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Corning's Fiber Business Is Cratering, but What Does That Mean for 5G?

Corning has dramatically reduced its sales expectations for fiber this year as carriers reduce spending. Does that mean 5G (which needs fiber) is in trouble? Not necessarily.

Mike Dano

September 18, 2019

3 Min Read
Corning's Fiber Business Is Cratering, but What Does That Mean for 5G?

Corning, a major global supplier of fiber, earlier this week lowered its revenue expectations from the sale of fiber cabling to telecom service providers and enterprises.

It marked the company's third consecutive reduction in guidance for fiber revenues over the past few months. And this slowdown in fiber spending, which also includes fiber used in cable HFC (hybrid fiber coax) networks, is raising concerns about the implications for 5G.

Corning now forecasts sales in its "optical communications" fiber business will decline by 3% to 5% for full-year 2019, versus its prior expectation of "a low-to-mid-single digit percentage increase." The company added that it expects both carrier and enterprise network sales "to decline year-over-year in the second half of 2019." Last year, Corning's fiber business grew 13% organically year-over-year.

Why this matters
Fiber cabling is at the heart of just about every part of the nation's telecommunications network. Whether its for WiFi, 4G or DSL, most of the Internet traffic around the world eventually makes its way onto a fiber cable -- and Corning makes a substantial amount of those cables.

Moreover, fiber is playing a starring role in the development of 5G globally. Although 5G connections are wireless, they're almost exclusively backhauled to a fiber network. As a result, operators such as Verizon and AT&T are deploying thousands of miles of new fiber cables to 5G base stations in order to handle all of the network traffic expected from 5G. Indeed, in 2017 Verizon announced it would buy 12.5 million miles of fiber per year through 2020 from Corning for a whopping $1 billion, largely for 5G.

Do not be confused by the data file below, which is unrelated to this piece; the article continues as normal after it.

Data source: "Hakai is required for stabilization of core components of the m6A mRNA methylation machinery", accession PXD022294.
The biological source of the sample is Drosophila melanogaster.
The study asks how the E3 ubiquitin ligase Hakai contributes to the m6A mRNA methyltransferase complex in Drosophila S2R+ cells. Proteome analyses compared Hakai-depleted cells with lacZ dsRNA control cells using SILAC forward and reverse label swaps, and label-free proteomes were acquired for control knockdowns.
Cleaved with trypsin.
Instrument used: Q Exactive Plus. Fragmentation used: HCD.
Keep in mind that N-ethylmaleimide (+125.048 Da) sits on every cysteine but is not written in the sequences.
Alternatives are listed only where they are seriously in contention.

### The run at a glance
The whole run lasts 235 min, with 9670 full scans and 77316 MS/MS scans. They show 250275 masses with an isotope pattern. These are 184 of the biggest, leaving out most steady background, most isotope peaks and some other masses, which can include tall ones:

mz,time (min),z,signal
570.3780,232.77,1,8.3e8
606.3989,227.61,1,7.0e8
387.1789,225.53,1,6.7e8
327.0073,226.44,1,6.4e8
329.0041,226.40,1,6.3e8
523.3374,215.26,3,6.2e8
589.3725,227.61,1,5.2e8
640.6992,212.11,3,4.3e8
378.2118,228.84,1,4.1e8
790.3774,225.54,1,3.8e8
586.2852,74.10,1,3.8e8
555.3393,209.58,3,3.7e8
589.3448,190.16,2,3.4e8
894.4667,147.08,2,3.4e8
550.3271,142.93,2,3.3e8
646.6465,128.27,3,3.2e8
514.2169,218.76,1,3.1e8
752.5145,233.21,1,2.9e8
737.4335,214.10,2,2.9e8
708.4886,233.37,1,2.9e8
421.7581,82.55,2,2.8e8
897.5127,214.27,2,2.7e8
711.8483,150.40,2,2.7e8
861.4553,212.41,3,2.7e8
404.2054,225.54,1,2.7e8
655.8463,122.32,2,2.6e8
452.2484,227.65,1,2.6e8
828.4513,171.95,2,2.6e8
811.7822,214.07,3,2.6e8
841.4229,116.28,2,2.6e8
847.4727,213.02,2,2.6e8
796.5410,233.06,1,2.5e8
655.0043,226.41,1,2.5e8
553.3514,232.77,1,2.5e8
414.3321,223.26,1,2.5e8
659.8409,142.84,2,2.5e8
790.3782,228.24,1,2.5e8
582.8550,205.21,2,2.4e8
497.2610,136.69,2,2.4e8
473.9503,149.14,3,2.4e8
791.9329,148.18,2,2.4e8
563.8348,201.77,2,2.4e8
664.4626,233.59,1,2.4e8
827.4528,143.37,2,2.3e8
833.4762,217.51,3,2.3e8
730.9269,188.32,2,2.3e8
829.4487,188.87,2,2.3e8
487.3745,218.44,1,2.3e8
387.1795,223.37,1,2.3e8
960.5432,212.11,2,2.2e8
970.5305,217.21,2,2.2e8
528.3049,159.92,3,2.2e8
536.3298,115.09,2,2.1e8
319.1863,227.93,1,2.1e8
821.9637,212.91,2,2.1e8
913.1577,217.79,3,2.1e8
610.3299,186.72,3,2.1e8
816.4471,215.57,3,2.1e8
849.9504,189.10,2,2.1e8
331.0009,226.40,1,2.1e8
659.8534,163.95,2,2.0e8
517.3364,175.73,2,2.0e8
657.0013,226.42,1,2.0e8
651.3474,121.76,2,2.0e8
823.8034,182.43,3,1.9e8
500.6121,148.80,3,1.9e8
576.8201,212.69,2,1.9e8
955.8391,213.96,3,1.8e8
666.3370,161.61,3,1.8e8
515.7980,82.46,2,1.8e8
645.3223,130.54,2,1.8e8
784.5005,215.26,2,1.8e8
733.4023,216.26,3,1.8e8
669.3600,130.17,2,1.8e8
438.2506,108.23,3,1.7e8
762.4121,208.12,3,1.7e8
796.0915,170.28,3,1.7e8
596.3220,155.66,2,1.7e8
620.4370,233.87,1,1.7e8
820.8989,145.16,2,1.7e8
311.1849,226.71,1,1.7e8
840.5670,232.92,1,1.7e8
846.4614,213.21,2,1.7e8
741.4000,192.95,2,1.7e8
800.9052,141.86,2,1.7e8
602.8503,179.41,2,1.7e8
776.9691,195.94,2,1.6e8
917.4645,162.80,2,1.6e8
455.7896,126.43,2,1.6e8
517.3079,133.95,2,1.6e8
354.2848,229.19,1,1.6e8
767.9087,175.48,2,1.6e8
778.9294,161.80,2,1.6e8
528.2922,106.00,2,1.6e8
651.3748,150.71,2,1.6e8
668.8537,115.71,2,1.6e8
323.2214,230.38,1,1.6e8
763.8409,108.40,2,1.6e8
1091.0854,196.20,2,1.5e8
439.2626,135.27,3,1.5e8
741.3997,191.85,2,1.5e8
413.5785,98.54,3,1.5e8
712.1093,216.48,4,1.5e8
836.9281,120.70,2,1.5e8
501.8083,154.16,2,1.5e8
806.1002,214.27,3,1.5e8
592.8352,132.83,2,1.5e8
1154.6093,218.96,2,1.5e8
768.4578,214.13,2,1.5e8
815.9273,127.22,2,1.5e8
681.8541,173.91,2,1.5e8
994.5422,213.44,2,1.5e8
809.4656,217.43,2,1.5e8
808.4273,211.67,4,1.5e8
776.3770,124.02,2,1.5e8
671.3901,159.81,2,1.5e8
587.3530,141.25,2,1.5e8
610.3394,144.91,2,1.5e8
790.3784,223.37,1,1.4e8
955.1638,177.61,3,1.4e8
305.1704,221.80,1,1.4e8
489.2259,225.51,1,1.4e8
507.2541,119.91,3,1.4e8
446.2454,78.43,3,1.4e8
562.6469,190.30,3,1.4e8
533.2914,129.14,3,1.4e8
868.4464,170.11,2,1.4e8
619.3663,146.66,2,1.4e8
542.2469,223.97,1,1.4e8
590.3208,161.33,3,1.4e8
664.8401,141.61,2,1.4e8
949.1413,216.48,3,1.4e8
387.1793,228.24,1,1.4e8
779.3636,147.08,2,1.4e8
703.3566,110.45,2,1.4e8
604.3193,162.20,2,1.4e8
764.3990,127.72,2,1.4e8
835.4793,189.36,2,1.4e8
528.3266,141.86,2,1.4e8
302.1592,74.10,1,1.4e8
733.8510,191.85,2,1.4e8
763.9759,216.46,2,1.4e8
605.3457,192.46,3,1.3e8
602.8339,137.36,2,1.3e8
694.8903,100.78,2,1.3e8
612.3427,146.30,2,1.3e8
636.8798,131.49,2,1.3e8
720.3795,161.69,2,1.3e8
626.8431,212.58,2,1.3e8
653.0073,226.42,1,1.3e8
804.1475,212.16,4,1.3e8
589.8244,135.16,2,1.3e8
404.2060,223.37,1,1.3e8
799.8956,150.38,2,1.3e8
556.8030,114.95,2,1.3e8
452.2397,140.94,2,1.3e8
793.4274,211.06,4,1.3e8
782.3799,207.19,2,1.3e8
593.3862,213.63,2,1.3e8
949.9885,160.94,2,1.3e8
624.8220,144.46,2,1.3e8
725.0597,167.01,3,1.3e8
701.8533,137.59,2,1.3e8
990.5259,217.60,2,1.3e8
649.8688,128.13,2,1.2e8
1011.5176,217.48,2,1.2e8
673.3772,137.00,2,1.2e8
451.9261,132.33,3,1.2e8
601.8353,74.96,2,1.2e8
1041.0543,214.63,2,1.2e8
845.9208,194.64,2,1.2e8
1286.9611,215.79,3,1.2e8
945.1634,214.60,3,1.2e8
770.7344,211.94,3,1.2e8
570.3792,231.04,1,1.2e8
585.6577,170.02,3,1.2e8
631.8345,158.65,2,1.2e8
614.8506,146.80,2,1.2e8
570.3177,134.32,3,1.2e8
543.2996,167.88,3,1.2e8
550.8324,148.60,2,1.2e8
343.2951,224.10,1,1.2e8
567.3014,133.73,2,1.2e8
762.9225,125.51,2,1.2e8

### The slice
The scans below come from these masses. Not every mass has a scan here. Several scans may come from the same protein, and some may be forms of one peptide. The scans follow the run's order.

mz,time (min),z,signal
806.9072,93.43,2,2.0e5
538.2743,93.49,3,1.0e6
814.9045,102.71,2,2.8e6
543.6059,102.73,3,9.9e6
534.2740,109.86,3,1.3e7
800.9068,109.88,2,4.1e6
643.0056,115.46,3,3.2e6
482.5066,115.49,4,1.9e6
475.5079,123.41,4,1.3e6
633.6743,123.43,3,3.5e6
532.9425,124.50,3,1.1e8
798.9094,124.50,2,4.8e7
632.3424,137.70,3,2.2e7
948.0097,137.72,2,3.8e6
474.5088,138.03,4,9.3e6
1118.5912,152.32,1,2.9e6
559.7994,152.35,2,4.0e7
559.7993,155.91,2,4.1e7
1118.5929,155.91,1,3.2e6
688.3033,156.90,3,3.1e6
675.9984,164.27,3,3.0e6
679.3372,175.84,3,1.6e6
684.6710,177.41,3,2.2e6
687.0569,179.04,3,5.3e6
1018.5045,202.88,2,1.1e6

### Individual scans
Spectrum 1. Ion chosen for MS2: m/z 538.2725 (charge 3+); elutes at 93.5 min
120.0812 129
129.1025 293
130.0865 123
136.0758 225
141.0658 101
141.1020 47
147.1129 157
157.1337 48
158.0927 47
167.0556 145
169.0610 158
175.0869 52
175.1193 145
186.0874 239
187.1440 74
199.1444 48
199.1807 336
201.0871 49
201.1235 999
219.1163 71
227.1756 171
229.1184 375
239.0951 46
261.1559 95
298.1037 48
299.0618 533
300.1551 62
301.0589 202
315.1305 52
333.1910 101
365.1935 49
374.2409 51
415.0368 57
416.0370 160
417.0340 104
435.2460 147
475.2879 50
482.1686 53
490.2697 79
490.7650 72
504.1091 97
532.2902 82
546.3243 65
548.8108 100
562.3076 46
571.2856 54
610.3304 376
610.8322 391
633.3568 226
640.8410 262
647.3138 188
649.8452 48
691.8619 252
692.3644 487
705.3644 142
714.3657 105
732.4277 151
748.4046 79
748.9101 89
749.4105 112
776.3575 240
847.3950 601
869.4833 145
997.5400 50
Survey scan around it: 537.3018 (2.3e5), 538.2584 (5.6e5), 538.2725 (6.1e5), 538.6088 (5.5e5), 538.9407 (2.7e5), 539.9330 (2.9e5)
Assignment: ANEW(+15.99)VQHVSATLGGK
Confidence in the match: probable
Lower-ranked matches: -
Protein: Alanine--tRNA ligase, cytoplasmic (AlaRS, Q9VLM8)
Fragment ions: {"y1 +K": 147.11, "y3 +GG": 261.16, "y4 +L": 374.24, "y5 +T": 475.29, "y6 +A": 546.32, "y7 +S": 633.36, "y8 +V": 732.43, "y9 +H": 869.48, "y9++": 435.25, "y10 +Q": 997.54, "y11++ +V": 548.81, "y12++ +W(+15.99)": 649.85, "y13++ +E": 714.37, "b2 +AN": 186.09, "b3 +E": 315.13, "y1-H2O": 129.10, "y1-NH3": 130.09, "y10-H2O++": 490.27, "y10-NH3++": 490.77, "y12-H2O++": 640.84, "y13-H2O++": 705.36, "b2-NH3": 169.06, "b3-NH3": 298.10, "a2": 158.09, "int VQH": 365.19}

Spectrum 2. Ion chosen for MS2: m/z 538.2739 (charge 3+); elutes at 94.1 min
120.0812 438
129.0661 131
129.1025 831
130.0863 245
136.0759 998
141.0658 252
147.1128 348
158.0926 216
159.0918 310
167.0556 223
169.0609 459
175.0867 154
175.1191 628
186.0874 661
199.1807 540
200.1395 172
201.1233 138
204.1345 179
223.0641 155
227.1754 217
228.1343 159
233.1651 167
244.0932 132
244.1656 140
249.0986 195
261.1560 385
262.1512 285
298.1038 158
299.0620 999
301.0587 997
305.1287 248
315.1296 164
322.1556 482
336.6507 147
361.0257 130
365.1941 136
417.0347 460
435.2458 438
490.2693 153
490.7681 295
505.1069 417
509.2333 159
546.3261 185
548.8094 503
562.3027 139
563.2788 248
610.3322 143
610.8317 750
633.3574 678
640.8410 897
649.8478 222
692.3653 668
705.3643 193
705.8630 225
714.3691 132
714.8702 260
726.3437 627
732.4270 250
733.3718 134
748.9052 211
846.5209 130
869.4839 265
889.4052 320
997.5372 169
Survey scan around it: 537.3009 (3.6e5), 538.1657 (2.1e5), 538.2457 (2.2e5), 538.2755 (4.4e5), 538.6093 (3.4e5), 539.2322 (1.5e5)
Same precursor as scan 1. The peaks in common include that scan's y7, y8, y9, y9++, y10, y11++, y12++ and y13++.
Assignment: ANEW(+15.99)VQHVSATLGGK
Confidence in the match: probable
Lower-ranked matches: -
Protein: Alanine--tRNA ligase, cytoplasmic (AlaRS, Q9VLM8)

So, if one of the world's biggest suppliers of fiber cable is suddenly seeing a dramatic slowdown in sales of fiber cabling to telecom operators, does that mean 5G operators are quietly pulling back from the market?

Not necessarily, at least according to a handful of Wall Street analysts.

Emerging markets viewed as big culprit for the slowdown
"While there's certainly weakness in areas of the market such as Cable MSOs and some larger customers such as AT&T, we'd be surprised if the overall telecoms market is deteriorating at the same pace that Corning's Optical business is declining. In the end, we suspect there's inventory around," analysts at research firm Jefferies wrote in a recent note to investors.

"According to our checks, Corning told investors the weakness in 3Q19 was largely due to Telco customers in emerging markets, and not due to Tier 1 Telcos in the US," wrote the analysts at MKM Partners in a research note, adding that Corning is seeing increased competition from Chinese suppliers in emerging markets like India. "We also heard there was very strong growth (~30%) in Corning's business of selling Data Center fiber to Web Scale customers in 1H19, and 2H19 is seeing some digestion of those purchases. Finally, we believe Corning may be experiencing an inventory correction in Fiber (Optical Communications) after growing 13% organically in the business last year."

In the US, Verizon continues to build fiber to new locations in dozens of markets outside of its traditional Fios footprint in the Northeastern US, while CenturyLink recently announced a major new fiber buildout. However, other operators are slowing their investments in fiber; for example, AT&T recently completed the fiber expansion mandated by the terms of its purchase of DirecTV.

Mike Dano, Editorial Director, 5G & Mobile Strategies, Light Reading | @mikeddano

About the Author(s)

Mike Dano

Editorial Director, 5G & Mobile Strategies, Light Reading

Mike Dano is Light Reading's Editorial Director, 5G & Mobile Strategies. Mike can be reached at [email protected], @mikeddano or on LinkedIn.

Based in Denver, Mike has covered the wireless industry as a journalist for almost two decades, first at RCR Wireless News and then at FierceWireless and recalls once writing a story about the transition from black and white to color screens on cell phones.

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